On a business trip to Yokohama in Japan, I found a place where you could get slices of cakes. They had several different cakes, and they looked both immaculate in the Japanese way and delicious. The slices of cake were pre-cut to a standard size and boxed in clear plastic boxes. And there was a counter with a display of whole cakes, and a woman stationed there who could cut slices and place them in the clear plastic boxes to replace any that were sold. So far, so good.
But notice I said you could get the slices of cake. You could not buy them. The slices of cake were inside claw crane machines (commonly known as skill testers where I live). To get one, you had to insert some money and play the claw crane game to try and grab a slice and place it in the delivery chute. There was a loop on top of the box that the crane could grab to facilitate this feat. Here's one of the machines, with four slices of cake inside.
The price for a "play" was 100 yen - about $1 Australian, or a bit less than that US. A pretty good price for a nice slice of cake. If you got one first try. But maybe you'd need two, three, ten tries to win. Then you've just paid $10 for a slice of cake. And I want to stress again that you couldn't just buy a slice - the woman at the counter would not sell you one. Her only role was to cut slices to restock the claw machines.
Some people might define the process of trying to win a slice of cake as gambling. But the claw machine gives it a thin veneer that skill is required, making it a game of skill, not chance. Which in many jurisdictions is fine, whereas gambling is not.
The roleplaying moral of this story is that you can dress up anything that might sound dodgy or illegal by applying a thin veneer of something else over the top. Enough to get it past the authorities, while not really accomplishing the intent of changing the underlying thing. You can use this as a GM to present morally dubious dilemmas to the players, or as a player to sneak your own morally dubious behaviour past authorities.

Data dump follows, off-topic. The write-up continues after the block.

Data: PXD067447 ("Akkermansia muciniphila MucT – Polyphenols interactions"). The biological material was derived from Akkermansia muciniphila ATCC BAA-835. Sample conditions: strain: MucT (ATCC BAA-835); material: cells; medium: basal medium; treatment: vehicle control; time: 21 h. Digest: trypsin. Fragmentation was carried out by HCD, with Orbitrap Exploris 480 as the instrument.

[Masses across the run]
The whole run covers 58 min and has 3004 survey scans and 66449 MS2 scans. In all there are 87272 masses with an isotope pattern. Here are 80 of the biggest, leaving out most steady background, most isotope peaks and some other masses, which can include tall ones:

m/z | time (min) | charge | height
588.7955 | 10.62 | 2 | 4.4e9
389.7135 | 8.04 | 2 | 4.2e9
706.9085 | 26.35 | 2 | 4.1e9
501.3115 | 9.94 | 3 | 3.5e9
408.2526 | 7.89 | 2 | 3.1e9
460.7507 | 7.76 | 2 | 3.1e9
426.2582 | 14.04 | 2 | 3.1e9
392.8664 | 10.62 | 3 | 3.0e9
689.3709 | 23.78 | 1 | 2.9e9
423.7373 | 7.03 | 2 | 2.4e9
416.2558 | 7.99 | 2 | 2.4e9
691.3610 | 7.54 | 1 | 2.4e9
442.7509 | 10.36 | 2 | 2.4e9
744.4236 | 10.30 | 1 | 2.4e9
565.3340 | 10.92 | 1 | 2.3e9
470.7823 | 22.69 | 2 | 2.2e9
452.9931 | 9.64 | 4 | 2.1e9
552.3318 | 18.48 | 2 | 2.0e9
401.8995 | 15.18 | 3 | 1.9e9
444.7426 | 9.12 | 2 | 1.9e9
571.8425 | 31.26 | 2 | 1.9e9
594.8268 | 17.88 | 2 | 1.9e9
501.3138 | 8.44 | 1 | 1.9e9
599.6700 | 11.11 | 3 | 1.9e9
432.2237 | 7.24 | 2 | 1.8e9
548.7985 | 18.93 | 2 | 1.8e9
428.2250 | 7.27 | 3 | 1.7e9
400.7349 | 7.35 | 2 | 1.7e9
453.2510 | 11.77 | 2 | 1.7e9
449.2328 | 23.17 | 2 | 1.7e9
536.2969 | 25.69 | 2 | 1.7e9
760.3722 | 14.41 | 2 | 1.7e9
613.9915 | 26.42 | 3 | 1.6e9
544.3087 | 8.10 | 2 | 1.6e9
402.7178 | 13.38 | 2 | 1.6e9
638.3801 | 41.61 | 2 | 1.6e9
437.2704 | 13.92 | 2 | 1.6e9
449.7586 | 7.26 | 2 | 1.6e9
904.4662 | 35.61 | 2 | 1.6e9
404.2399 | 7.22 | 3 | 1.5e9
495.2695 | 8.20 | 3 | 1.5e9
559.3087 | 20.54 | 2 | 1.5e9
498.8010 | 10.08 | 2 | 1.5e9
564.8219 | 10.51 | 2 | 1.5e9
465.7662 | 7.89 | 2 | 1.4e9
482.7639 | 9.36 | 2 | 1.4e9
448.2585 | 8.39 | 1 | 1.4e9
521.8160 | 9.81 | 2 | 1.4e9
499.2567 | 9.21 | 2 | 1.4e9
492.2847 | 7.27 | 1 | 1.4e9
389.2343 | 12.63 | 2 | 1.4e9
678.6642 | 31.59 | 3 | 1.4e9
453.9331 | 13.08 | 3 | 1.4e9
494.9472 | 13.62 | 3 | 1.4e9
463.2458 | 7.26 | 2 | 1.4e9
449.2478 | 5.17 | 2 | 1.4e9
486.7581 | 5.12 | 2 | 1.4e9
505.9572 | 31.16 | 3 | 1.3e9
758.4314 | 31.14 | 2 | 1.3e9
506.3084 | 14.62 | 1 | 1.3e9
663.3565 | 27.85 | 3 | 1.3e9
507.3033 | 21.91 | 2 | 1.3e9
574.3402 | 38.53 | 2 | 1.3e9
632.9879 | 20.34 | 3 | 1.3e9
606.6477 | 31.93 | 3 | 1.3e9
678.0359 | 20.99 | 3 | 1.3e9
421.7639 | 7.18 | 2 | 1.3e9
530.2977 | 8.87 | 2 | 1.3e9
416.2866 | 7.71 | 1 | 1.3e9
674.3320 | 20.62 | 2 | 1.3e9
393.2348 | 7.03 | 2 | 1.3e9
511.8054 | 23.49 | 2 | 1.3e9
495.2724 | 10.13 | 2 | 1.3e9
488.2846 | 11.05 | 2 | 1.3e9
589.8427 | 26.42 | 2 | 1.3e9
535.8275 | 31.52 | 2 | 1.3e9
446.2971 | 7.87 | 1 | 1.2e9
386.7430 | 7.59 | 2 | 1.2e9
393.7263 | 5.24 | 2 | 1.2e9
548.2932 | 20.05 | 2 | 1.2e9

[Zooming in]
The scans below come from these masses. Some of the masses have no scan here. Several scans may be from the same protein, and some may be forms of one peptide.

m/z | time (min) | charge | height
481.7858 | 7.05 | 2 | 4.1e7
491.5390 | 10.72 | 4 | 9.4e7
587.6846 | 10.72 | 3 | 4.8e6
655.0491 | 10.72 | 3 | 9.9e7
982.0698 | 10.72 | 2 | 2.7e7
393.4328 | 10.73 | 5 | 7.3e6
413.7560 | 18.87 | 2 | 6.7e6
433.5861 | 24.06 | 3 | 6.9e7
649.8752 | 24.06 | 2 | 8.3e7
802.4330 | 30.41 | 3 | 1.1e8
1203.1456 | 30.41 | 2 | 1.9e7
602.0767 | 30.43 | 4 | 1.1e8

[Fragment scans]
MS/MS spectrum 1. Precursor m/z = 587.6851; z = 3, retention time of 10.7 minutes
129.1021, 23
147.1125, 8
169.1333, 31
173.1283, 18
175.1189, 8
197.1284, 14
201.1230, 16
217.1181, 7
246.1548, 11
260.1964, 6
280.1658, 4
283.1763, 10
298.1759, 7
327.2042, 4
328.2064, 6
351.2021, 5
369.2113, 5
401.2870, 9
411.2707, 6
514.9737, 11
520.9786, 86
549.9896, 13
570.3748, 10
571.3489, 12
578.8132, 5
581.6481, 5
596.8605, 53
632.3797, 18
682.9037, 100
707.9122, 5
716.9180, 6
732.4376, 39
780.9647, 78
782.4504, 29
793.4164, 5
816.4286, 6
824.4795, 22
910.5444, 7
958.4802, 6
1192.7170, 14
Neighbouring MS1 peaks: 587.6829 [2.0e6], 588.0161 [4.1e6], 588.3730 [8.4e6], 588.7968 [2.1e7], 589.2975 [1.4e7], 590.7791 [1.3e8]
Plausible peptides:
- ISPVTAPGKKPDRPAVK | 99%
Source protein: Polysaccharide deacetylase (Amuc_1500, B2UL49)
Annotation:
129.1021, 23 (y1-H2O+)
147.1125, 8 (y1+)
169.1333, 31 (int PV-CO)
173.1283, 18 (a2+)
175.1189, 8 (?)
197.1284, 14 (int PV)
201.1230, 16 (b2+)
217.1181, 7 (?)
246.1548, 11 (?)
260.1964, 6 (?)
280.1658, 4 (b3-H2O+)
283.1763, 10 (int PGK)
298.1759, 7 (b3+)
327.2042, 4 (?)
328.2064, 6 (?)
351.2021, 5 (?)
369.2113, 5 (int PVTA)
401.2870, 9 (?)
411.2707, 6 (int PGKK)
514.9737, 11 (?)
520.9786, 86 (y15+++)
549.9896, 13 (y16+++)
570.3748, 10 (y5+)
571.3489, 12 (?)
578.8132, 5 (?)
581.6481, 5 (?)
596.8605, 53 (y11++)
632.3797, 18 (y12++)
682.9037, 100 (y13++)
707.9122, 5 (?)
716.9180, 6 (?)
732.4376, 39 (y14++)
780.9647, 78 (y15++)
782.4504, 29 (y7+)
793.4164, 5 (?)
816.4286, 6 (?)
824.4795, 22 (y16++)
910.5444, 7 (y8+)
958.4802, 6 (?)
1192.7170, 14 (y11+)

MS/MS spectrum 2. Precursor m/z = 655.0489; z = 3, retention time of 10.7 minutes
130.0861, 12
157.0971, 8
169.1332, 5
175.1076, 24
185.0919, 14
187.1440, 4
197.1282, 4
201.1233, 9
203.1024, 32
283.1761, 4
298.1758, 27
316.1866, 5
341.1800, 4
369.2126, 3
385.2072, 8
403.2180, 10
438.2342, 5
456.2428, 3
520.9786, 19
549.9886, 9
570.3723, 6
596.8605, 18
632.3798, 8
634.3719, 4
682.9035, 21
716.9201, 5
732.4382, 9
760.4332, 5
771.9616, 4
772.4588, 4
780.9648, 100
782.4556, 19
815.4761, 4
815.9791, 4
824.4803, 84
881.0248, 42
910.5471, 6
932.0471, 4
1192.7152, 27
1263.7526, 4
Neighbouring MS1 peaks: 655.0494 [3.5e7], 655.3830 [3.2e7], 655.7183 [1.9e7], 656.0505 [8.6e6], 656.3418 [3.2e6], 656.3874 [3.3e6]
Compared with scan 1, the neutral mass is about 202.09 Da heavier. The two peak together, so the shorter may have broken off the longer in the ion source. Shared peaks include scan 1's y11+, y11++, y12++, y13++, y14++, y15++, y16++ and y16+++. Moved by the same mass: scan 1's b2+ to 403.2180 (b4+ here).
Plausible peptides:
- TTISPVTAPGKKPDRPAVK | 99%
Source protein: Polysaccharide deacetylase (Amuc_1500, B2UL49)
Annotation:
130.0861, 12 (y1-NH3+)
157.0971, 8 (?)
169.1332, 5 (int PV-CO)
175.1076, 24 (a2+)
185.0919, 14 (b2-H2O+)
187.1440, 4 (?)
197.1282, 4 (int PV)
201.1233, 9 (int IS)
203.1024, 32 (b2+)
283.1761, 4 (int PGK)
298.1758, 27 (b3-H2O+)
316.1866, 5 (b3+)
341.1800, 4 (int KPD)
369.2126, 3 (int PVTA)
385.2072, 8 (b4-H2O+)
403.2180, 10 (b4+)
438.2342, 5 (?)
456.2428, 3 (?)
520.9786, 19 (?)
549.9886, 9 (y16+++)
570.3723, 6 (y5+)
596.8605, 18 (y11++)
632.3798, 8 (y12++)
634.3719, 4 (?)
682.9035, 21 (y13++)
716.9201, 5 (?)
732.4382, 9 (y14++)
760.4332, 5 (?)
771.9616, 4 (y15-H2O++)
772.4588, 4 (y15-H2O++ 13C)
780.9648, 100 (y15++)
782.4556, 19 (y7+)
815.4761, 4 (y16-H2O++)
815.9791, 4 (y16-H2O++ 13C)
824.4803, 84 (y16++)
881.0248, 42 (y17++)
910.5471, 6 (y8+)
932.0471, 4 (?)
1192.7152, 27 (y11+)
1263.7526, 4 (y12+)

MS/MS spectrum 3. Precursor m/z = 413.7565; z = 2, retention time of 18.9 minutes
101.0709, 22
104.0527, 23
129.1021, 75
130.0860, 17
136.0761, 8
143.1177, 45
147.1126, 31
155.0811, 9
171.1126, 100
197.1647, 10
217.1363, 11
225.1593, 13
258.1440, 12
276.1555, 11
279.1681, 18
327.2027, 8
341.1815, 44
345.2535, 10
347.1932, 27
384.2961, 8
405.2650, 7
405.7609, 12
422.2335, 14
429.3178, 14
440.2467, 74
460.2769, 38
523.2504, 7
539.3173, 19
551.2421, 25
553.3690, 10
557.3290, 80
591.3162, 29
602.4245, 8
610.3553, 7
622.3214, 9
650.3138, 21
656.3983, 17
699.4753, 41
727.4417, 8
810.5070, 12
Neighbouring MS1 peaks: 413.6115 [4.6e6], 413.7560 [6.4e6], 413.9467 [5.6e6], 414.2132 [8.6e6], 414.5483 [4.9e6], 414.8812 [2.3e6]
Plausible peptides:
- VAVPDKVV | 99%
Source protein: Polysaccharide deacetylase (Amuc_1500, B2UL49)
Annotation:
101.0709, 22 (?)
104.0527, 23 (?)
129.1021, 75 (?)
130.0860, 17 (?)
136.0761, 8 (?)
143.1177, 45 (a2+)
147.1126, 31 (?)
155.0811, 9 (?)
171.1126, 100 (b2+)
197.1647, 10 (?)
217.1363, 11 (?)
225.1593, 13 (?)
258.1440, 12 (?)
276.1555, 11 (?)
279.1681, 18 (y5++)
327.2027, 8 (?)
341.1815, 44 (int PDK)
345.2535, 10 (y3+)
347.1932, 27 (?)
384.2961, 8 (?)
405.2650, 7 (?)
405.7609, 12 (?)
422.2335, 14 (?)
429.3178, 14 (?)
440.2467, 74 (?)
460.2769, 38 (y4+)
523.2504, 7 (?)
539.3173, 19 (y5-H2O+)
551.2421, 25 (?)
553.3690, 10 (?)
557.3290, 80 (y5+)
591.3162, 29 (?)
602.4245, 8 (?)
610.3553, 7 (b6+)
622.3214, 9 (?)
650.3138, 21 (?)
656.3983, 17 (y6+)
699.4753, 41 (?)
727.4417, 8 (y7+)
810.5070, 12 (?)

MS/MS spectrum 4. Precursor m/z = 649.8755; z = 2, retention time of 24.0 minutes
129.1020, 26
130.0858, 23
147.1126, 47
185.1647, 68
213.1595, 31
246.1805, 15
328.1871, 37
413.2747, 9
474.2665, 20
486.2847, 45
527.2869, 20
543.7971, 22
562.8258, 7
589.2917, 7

[Reminder: Our guest commentators have not seen Rogue One. Part of the fun is seeing how their untainted impressions re-interpret the movie through the lens of our comic.]
[aurilee has been too busy to write her past few commentaries. They will be added retroactively when she gets time.]
This comic makes me feel old.
A giant mass of storage cells, a robotic arm: clearly this is some type of gigantic storage jukebox. But looking up storage jukeboxes on Wikipedia only brings up optical jukeboxes. Even the history section of the article talks about optical drives being cheaper than tape.
When I grew up, robotic mounted tape drives [Ed: look what we found] were not just archival, but active storage. Optical drives didn't even exist yet.
Sometimes, I feel like I'm more than 65 million years old. Like an old Magic: the Gathering joke card ... (My ability to find Magic: the Gathering cards, even when I know what I'm looking for but don't know the name of it, is horrible. I'll let you link it.)
Bria: Right, I'm in! Give me the coordinates of Toprawa!
Bria: All right! Come in, Bodhi! Set course for coordinates P-5-S-15.
Bodhi: That's... where we are now.
Bria: Great, it shouldn't take us long to get there then.
Cassian: Get it to tell us where the Peace Moon plans are.
Sciri: Crystal in row 72, slot 29B.
Bria: Great! Can you get that for us, please?
Sciri: I'm sorry Galen, I'm afraid I can't do that.
Sciri: You need to use the two-axis remote-claw skill tester.
Bria: It's all right, it's not gambling.
GM: Exactly. Now, grab your dice.